Farzaneh: My advice would be there are many things you can do to optimise your chances of conceiving. These include detoxification, natural medicine (for fertility treatment and prevention of miscarriage), record your menstrual cycles/monitor ovulation, manage your stress, have sex every second day during your fertile window, aim to achieve a healthy body weight, take prenatal vitamins, eat healthily, cut back on strenuous workouts, and participate in yoga and meditation. You can do all of these things, or just change one thing; these are just some of the options which can help you. It might be beneficial to have a thorough health screen with your doctor too, to check for any deficiencies, hormonal health, or infections.

What advice do you give to pregnant women?

Farzaneh: Women have been using acupuncture and traditional Chinese herbal remedies as part of their pregnancy for centuries! Acupuncture is very safe during pregnancy, nothing is take (ingested) as part of the treatment. This is beneficial for women experiencing symptoms of pregnancy such as nausea. Both acupuncture and Chinese herbal medicine can be used with great success to support a healthy pregnancy and prepare your body for labour, birth and mothering.

What advice do you give to women wanting to bring on labour?

Farzaneh: Many women planning a natural birth are looking for ways to prepare. Acupuncture is a gentle, safe treatment that can help you have a positive, calm birth experience. Pre-birth acupuncture is a course of balancing treatments designed to prepare your body for birth. Treatments are usually given once a week from 35 weeks, helping you to prepare physically and emotionally for the birth of your baby. Pre-birth acupuncture works by ripening the cervix and toning the muscles of the uterus; keeping you calm and reducing anxiety; encouraging the baby to move into the best position for labour and birth; building your energy for labour and recovery; and may help with common complaints in late pregnancy such as back pain, heartburn or constipation. In my experience, women who have had regular pre-birth acupuncture are also less likely to need medical induction is the baby is overdue.
Pre-birth acupuncture is also beneficial for women who have had a previous caesarean section who want to have a subsequent natural birth. It is generally worth starting the treatments at 34 weeks to allow more time to support and prepare your body for a natural birth.

What about women who have a fear of needles?

Farzaneh: No one is a fan of needles! But many women have come in afraid of needles, but have experienced the amazing transformative power of the medicine. Even if you are nervous or afraid, still give it a try to see the positive changes it can make. It is definitely possible to hate needles but love acupuncture!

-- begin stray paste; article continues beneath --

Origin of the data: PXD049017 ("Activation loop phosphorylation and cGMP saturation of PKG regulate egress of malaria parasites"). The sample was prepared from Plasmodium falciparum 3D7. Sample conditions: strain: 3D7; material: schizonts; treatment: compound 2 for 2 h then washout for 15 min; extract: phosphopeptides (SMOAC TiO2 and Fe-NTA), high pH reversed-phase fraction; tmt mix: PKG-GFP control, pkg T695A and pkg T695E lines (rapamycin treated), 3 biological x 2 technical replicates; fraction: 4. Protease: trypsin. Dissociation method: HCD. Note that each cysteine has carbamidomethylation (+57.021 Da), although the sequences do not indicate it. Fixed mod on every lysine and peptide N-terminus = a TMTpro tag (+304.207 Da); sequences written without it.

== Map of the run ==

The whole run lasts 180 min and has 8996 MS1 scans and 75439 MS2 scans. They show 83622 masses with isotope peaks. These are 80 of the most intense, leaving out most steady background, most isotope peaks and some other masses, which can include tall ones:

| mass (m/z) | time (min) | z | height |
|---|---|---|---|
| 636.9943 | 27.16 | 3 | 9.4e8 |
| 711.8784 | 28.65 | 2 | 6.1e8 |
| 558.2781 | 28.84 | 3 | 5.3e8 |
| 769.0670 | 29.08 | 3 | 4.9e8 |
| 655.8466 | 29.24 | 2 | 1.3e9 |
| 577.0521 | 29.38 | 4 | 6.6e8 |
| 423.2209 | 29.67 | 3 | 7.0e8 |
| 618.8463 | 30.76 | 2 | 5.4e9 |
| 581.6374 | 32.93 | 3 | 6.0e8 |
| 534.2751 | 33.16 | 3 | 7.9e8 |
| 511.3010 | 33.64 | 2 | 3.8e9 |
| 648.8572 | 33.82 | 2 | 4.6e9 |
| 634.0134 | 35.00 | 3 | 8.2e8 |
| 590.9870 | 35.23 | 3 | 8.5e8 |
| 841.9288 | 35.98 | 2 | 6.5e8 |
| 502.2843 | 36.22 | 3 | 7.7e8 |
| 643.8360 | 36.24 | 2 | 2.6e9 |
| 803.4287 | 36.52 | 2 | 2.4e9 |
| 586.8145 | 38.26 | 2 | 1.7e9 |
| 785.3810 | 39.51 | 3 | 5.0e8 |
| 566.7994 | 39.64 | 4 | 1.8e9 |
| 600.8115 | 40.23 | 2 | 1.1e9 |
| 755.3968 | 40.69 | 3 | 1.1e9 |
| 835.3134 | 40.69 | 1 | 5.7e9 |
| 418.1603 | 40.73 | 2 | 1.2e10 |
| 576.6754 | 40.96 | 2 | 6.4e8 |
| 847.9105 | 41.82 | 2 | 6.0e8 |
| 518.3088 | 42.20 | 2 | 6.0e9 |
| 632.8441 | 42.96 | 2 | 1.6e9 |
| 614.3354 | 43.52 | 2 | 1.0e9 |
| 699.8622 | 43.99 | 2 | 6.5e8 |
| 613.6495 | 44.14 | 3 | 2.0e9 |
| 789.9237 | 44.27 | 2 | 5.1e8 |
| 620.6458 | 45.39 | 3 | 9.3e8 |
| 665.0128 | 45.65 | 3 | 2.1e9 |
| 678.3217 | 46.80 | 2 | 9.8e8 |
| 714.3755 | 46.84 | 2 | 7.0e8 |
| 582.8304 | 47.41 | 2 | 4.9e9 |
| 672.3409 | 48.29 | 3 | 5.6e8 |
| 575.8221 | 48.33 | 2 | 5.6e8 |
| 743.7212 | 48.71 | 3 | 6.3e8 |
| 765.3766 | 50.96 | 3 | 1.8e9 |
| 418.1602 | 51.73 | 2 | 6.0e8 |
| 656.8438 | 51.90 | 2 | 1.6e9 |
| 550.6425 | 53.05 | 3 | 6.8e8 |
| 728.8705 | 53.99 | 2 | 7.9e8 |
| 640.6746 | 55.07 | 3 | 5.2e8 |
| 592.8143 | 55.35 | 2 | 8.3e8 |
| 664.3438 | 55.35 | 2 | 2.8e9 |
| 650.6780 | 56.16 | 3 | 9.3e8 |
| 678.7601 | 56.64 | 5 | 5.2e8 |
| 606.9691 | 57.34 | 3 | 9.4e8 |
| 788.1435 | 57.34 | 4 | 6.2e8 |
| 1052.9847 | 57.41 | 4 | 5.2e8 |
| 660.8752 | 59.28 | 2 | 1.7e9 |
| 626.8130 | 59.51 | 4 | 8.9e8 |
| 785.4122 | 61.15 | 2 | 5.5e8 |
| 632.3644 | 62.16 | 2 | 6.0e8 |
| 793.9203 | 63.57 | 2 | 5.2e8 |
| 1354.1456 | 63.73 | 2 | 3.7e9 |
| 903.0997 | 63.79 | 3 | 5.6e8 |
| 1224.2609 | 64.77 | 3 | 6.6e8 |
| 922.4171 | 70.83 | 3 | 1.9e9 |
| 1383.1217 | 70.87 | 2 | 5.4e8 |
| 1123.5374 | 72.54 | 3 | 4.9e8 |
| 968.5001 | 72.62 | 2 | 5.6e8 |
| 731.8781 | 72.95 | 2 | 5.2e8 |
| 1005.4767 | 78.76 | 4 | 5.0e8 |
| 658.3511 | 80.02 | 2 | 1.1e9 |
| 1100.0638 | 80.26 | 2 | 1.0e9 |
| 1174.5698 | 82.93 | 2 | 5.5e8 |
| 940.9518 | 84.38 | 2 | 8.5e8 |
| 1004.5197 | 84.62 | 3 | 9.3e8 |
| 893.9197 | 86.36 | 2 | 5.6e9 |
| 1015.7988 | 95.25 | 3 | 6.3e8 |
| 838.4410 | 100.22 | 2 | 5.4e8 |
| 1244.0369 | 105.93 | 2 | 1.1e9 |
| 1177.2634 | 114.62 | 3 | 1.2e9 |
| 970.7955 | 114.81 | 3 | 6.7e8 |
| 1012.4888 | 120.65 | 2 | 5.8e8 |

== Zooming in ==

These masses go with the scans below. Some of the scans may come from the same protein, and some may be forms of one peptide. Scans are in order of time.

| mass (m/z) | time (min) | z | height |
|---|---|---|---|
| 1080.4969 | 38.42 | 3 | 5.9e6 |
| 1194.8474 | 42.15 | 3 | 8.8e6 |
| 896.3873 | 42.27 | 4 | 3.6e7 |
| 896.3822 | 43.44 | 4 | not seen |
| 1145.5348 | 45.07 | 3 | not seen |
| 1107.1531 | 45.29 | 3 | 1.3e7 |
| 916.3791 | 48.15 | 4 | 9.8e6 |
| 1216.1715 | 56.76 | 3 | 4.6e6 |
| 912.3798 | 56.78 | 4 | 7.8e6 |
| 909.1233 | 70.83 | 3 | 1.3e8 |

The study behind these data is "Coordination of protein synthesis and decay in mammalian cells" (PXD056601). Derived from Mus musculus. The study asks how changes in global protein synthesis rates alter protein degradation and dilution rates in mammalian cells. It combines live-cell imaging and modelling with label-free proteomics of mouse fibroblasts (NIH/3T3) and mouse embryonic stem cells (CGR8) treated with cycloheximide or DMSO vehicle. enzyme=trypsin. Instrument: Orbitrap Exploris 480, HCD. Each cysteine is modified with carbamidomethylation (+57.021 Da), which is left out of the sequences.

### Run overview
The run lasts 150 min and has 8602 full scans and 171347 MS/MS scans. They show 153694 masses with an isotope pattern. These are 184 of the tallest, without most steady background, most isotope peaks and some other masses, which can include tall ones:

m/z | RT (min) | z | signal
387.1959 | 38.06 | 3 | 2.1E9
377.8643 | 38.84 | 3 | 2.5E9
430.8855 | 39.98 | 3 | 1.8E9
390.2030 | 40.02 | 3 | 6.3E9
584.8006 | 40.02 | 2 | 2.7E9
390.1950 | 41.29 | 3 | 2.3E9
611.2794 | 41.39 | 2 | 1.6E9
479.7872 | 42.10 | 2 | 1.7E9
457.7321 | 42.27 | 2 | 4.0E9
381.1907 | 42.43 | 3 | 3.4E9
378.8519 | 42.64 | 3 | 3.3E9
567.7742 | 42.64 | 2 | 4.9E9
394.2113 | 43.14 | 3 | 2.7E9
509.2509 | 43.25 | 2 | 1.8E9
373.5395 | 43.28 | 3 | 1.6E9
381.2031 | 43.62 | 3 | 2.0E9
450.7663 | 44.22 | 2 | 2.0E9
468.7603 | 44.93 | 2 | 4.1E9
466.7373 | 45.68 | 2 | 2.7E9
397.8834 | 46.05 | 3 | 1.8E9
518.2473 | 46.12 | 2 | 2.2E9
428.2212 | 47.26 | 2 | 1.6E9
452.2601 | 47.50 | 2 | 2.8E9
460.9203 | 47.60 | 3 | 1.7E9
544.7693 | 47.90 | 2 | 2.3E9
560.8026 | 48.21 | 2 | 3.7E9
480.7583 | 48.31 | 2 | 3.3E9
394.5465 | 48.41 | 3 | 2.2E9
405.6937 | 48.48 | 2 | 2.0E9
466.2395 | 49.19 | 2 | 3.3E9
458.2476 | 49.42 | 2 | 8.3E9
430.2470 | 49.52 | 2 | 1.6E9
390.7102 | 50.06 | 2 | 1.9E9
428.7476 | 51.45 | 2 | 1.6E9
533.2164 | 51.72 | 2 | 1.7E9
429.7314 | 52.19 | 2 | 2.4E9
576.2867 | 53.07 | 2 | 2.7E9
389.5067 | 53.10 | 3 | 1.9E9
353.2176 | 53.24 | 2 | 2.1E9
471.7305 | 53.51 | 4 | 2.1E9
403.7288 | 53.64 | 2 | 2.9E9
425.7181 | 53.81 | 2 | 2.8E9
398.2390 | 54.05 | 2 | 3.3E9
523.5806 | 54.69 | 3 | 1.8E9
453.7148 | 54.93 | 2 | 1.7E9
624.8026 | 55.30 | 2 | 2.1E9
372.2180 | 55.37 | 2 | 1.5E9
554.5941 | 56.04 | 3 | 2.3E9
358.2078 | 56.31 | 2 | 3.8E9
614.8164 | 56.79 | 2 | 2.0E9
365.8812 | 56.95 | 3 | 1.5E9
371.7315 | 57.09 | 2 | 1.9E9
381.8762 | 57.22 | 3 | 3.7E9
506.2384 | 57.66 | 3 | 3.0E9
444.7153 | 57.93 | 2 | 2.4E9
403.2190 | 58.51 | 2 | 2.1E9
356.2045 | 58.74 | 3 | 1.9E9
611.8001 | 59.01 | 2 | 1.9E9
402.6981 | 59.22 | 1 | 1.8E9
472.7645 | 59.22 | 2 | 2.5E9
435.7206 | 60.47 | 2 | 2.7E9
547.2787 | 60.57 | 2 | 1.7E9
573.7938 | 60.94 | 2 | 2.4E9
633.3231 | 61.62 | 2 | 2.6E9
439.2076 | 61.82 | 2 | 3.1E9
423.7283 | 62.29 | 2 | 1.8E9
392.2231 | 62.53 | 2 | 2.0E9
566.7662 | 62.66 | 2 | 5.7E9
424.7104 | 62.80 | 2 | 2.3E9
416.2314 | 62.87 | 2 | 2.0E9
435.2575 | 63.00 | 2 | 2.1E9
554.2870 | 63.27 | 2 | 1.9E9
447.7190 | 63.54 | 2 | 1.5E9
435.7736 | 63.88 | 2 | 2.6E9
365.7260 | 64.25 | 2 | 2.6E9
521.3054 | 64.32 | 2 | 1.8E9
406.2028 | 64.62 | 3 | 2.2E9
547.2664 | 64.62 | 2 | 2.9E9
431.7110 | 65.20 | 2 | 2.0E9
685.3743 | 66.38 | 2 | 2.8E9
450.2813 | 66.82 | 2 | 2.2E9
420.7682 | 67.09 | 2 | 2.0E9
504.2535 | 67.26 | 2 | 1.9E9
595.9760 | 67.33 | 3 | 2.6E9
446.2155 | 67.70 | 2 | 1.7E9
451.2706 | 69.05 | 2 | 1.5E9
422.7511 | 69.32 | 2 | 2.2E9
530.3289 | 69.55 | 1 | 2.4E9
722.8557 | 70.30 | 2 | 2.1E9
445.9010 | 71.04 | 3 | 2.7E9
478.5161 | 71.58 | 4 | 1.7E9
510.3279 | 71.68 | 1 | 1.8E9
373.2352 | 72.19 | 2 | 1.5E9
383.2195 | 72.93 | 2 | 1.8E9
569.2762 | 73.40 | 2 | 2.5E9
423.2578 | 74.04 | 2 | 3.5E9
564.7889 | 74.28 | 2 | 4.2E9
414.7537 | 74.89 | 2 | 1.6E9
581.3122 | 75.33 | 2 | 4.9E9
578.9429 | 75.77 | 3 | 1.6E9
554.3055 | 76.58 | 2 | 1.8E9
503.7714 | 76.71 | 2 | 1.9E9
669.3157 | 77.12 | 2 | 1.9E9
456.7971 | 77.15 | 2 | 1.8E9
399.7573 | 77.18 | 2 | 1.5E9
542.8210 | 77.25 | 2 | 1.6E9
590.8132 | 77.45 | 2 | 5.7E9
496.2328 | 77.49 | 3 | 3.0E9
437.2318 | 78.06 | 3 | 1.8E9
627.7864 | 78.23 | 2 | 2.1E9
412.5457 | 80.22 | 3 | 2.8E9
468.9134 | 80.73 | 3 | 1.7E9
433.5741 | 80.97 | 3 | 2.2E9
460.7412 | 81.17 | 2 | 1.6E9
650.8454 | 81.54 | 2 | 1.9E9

(Acupuncture needles are also much, much smaller than a standard medical needle, so you definitely don’t feel them like a normal needle you are used to – see the image below to compare acupuncture needles with other needles)

Anything else you’d like mums-to-be to know?

Farzaneh: Being a mum is hard, whether it’s your first or your fifth time. We know the lack of sleep, changes in identity and lack of time for self-care can feel overwhelming. But at our wellness centre, we want you to enjoy your journey through the fourth trimester and beyond. We cover everything from physical and emotional changes to baby specific advice, we can offer you practice tips and services whenever you need them.

Want more?! Click here to read an overview of the evidence that shows acupuncture/moxibustion increases the chances of turning a breech baby to head first. Click here for evidence the acupuncture improves the cervix's readiness for birth, here to read the evidence around the safety of acupuncture in pregnancy, and this systematic review shows acupuncture's benefits for pelvic pain in pregnancy. Finally, click here for a fantastic, unmissable acupressure resource that you or your support person can use for natural pain relief and reducing complications in labour!

I hope this has been a helpful read. Please share the love by sending this post to a supermum or supermum-to-be, who might benefit from this article. And I would love to hear your thoughts and experiences in the comments below!